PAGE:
We had one more superb kayak trip through the misty stillness of Graham passage. Once again the silence was so intense that I kept doing the yawny thing to try to unblock my ears. There was just the occasional cheerful chatter of a passing Antarctic Tern, and the gentle splish of kayak paddles, to convince me that I hadn’t gone deaf overnight.
The snow covered rocky mountains gave way to full-blown ice walls every so often.
We were becoming a bit spoilt, because we were now EXPECTING to hear the blow of a whale cracking the quietness. This time the great blast came from very close to the cliff. I am still programmed to think that the whales will favour the deeper water in the middle of the channel, but here they seem quite at home close to the edge…..wherever there is food (krill) I suppose.
It was another pair of Humpbacks, mother and calf again I suspect.
Everything about Humpbacks is thrilling, especially their habit of throwing those enormous tail flukes up when they do a deep dive. It is a popular misconception that all whales do this, but in fact only a handful of species do (although they are the most well-known). Humpbacks and Sperm Whales.
These two gave us a great send-off with both throwing up their tails in a suitably snowy and icy Antarctic setting. We did glimpse another Humpback and a Minke whale as we were leaving a mini-beach after taking a break, but that was the last of the whales seen from the kayak seat. No complaints from me, we had seen as many in six days and forty-four miles of paddling, as I had seen in fifteen years and twenty-four thousand miles previously.
The icebergs havn’t really had much of a mention yet….the hole in this one made a convenient perch for a prowling skua. Up to no good for certain (as usual).
Our last kayak trip was a circuit of Half-moon island. As usual the penguins just got on with their daily routine as the kayak flotilla slipped quietly past in the background.
The Weddell seals showed marginally more, but still only a passing, interest in us.
So that was it, our last paddle in Antarctica. It was time to get out on the pontoon at the back of the ship. The weather was suitably antarctic as a light snow started to fall.
It was farewell to the Chinstraps, the most characterful of the penguins..
We watched the last of the snowy crags of Antarctica fading into the distance as the ship headed north and started to roll in the swell of the open sea of the fabled Drake passage. But there was no time to relax because Drake passage is chock full of marine marvels, including the most charismatic bird in the entire world (which just happens to have the longest wingspan as well)…the Wandering Albatross.
Here’s a pictorial summary of what we saw from the back of the ship during the two day crossing back to Ushuaia. No written commentary because it was not seen, or photographed, from a kayak.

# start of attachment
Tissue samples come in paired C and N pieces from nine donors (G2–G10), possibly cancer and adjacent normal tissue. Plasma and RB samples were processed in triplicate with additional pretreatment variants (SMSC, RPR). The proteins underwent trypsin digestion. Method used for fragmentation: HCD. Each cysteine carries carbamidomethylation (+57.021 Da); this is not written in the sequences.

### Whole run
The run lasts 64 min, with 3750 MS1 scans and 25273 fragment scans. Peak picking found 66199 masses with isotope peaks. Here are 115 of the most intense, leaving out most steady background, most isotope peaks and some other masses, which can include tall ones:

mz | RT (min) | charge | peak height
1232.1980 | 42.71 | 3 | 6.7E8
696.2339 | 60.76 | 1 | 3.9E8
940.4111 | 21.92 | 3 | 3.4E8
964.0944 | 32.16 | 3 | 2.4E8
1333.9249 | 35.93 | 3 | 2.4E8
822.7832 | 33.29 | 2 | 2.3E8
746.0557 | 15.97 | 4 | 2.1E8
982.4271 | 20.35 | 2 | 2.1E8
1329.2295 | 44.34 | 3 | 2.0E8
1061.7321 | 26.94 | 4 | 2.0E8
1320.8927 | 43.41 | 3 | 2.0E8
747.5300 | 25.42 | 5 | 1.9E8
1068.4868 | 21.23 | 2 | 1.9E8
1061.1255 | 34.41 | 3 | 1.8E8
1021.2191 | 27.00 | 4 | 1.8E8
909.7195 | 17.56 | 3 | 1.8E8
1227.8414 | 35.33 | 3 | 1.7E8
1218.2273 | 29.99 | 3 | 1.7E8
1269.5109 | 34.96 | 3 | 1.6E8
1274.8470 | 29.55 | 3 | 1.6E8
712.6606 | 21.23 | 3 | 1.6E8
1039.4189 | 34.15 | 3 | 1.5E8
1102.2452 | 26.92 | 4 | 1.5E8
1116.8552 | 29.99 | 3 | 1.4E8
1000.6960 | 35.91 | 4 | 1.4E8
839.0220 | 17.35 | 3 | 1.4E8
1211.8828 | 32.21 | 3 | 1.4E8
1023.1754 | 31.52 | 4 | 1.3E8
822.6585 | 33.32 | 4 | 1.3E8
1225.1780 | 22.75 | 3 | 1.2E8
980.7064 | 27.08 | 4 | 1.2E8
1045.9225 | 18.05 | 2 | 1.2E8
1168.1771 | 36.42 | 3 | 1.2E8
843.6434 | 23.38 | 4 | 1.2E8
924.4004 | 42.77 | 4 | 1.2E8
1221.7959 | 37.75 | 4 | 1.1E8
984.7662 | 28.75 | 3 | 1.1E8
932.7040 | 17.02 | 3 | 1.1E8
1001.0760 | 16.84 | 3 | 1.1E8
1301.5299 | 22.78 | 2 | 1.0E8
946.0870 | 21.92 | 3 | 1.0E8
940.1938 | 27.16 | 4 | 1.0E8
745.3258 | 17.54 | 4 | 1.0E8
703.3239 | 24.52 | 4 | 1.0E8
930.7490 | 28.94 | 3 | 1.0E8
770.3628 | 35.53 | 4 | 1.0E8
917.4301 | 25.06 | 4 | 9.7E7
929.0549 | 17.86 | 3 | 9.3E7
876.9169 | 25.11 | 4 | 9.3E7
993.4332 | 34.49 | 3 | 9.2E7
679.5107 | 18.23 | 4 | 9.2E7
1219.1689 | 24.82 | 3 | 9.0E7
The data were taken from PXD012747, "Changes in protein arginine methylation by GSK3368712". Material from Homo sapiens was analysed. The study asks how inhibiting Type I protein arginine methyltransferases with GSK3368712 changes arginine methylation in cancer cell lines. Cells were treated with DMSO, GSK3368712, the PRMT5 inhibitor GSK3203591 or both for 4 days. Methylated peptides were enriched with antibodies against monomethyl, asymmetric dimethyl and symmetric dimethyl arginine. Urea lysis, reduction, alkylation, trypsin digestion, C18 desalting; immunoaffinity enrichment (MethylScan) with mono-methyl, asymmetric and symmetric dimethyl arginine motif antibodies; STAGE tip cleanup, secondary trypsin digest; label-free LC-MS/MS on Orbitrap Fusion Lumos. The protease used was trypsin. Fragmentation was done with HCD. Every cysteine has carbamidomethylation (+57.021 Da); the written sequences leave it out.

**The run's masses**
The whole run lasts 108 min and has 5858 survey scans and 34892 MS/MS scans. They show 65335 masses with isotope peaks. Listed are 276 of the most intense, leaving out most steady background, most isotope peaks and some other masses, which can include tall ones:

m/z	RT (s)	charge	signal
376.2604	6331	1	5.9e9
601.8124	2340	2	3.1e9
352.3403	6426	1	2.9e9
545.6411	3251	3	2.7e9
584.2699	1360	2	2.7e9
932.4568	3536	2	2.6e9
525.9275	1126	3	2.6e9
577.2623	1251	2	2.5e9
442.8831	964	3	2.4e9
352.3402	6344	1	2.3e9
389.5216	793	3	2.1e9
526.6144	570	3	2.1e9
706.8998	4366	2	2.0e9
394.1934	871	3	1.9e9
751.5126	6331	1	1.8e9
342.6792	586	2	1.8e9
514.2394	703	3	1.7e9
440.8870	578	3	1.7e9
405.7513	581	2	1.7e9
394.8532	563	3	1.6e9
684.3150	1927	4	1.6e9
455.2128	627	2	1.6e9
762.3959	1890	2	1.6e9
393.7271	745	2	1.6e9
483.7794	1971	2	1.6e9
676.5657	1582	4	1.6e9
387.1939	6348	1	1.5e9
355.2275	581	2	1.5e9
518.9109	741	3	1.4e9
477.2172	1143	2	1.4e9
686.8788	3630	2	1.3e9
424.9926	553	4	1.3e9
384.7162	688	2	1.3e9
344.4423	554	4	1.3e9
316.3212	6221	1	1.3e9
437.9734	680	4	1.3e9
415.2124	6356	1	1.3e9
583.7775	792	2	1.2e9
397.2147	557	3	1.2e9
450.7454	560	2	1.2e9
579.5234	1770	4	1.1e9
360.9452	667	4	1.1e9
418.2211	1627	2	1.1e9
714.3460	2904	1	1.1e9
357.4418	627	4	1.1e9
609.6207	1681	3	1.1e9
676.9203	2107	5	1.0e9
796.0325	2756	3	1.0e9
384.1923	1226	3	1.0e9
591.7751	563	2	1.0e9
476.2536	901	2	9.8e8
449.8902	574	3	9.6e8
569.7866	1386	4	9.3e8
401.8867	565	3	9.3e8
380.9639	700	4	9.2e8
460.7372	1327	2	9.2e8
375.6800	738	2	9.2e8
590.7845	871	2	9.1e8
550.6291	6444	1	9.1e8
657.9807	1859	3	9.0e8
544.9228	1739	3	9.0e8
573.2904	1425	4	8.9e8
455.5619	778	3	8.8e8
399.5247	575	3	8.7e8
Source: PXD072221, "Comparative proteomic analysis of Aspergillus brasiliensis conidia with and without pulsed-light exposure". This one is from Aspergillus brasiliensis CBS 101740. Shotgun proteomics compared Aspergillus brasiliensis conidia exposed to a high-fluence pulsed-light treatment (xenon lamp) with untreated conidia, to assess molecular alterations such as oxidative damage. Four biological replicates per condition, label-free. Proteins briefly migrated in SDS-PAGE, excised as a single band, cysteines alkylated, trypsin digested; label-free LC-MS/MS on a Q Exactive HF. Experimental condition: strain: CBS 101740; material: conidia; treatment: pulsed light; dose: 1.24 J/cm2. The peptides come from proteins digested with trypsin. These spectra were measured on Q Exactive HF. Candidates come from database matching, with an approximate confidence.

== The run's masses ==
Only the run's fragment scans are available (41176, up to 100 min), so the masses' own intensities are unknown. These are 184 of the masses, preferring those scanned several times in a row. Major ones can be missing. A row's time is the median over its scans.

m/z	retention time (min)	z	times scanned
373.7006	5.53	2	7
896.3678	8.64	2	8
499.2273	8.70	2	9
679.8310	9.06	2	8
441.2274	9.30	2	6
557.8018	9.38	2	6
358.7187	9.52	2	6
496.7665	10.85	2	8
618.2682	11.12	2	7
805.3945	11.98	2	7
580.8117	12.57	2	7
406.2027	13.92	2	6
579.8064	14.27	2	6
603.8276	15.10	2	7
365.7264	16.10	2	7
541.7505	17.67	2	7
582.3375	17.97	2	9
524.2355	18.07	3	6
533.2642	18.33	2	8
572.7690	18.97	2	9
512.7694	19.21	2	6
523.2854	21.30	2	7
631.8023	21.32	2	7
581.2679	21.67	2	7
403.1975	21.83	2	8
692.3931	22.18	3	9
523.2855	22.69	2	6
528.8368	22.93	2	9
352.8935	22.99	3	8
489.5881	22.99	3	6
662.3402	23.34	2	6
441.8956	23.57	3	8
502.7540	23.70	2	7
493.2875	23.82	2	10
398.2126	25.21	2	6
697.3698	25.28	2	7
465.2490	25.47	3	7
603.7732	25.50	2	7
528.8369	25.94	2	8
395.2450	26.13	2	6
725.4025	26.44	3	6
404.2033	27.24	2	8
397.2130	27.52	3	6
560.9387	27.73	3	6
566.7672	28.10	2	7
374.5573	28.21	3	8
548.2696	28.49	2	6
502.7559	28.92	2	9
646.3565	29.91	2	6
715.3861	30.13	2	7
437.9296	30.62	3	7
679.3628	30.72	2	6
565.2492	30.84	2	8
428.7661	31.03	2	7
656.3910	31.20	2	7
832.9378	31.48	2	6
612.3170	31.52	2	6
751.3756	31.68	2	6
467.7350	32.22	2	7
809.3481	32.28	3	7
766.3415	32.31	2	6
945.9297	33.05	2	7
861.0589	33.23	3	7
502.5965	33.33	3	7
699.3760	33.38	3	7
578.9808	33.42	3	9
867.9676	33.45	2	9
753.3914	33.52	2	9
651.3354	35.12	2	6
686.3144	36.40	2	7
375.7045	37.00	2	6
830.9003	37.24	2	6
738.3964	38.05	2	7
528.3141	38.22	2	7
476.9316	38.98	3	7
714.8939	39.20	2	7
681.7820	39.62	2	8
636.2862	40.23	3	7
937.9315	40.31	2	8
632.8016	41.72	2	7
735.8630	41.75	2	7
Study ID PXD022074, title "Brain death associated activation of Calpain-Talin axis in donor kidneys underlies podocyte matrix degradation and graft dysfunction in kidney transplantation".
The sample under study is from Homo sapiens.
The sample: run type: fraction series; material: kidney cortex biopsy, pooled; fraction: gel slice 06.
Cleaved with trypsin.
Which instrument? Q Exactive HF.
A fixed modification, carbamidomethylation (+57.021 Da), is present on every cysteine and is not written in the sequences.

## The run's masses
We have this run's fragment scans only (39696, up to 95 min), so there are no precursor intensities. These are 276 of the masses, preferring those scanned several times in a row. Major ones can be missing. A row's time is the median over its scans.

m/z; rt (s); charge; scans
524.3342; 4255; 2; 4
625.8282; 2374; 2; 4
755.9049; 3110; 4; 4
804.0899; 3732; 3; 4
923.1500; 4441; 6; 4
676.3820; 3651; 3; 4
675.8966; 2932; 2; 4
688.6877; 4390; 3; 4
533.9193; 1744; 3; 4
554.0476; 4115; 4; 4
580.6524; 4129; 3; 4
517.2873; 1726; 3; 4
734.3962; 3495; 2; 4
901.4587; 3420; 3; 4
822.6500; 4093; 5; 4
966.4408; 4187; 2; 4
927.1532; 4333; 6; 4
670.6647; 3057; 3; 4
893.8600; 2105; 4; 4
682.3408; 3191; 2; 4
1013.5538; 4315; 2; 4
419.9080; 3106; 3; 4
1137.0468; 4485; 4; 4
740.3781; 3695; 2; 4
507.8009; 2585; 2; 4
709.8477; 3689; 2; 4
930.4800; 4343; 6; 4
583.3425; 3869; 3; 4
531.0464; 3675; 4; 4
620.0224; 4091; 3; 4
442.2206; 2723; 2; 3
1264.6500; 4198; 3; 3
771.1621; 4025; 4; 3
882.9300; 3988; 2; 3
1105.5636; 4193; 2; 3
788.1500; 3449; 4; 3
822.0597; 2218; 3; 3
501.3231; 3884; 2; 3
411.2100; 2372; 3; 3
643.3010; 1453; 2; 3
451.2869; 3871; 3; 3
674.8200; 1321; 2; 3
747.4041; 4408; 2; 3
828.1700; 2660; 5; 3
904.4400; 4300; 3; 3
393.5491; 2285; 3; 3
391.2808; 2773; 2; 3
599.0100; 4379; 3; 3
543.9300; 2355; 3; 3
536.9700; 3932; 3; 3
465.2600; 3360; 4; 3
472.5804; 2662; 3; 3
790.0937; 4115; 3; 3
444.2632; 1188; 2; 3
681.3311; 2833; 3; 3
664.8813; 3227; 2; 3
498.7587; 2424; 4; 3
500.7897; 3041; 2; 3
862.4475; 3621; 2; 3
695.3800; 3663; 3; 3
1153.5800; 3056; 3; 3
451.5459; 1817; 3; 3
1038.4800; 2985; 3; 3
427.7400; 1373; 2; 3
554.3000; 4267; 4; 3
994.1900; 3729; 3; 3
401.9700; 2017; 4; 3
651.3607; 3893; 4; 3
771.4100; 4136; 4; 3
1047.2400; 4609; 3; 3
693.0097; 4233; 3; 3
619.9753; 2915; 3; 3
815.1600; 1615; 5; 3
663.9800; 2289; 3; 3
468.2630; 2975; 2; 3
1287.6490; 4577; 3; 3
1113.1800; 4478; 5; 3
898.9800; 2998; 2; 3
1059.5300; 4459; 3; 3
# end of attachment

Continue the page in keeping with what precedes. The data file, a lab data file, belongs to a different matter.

These next two are the ‘Great’ Albatrosses, with the greatest wingspan of any bird on the planet…..a mere 11-12ft.
The Black-browed Albatrosses in Drake’s passage nicely demonstrated how they use even small waves (such as this, the bow wave generated by our ship) to ‘surf’ along.
A few final pics from Ushuaia and Iguazu (North Argentina/Brazil) on our way back north.
We have arrived back in the UK and been battered by wind and rain ever since. The wettest and windiest February on record. So opportunities for kayaking have been few and far between, but there has been plenty of time to reflect on the enormity of our short time spent in the enormity of Antarctica.
Its size is indeed one of its superlatives. If the Antarctic continent was the size of your house, the three hundred miles we ventured into it wouldn’t get us much past the front doormat.
It is quite impressive that such a desolate place, without a hint of vegetation, could have stimulated our sensory centres so much that every kilo, mega and terabyte of capacity within our whirring craniums was stuffed to max capacity.
There’s so much we didn’t see that makes it even more remarkable. No litter, not a hint of any plastic pollution in the sea, and hardly any sign that humans exist, or have ever existed. The occasional other ship, one or two yachts, a few scientific bases and tumbledown whaling stations.
For me personally it was the whales that made it so very, very special. The huge tail rising far out of the water is jawdropping enough, but it is the blow that is the signature sound of the Antarctic. It perfectly complements the limitless vista of rock, snow, and ice. It is hard to believe that only half-a-century ago there were hardly any Humpbacks here, in fact during the previous fifty years the numbers got so low that they very, very nearly didn’t bounce back. The population was virtually annihilated when whaling stations were set up in the area in the early 1900s. They came as close to the brink as it is possible to get.
That made our close encounters even more thrilling. How fantastic is it that this pair of Humpbacks just swam round and round us (blowing an amazing THIRTEEN times on the video…and the hairs stand up on the back of my neck every time), obviously taking a look at us. You can see them slowing down and doing some tight turns to stay in amongst the group of three kayaks. Real gentle giants.
Whales are BIG in so many ways.
This is the standout clip. Taken from the kayak seat, of course.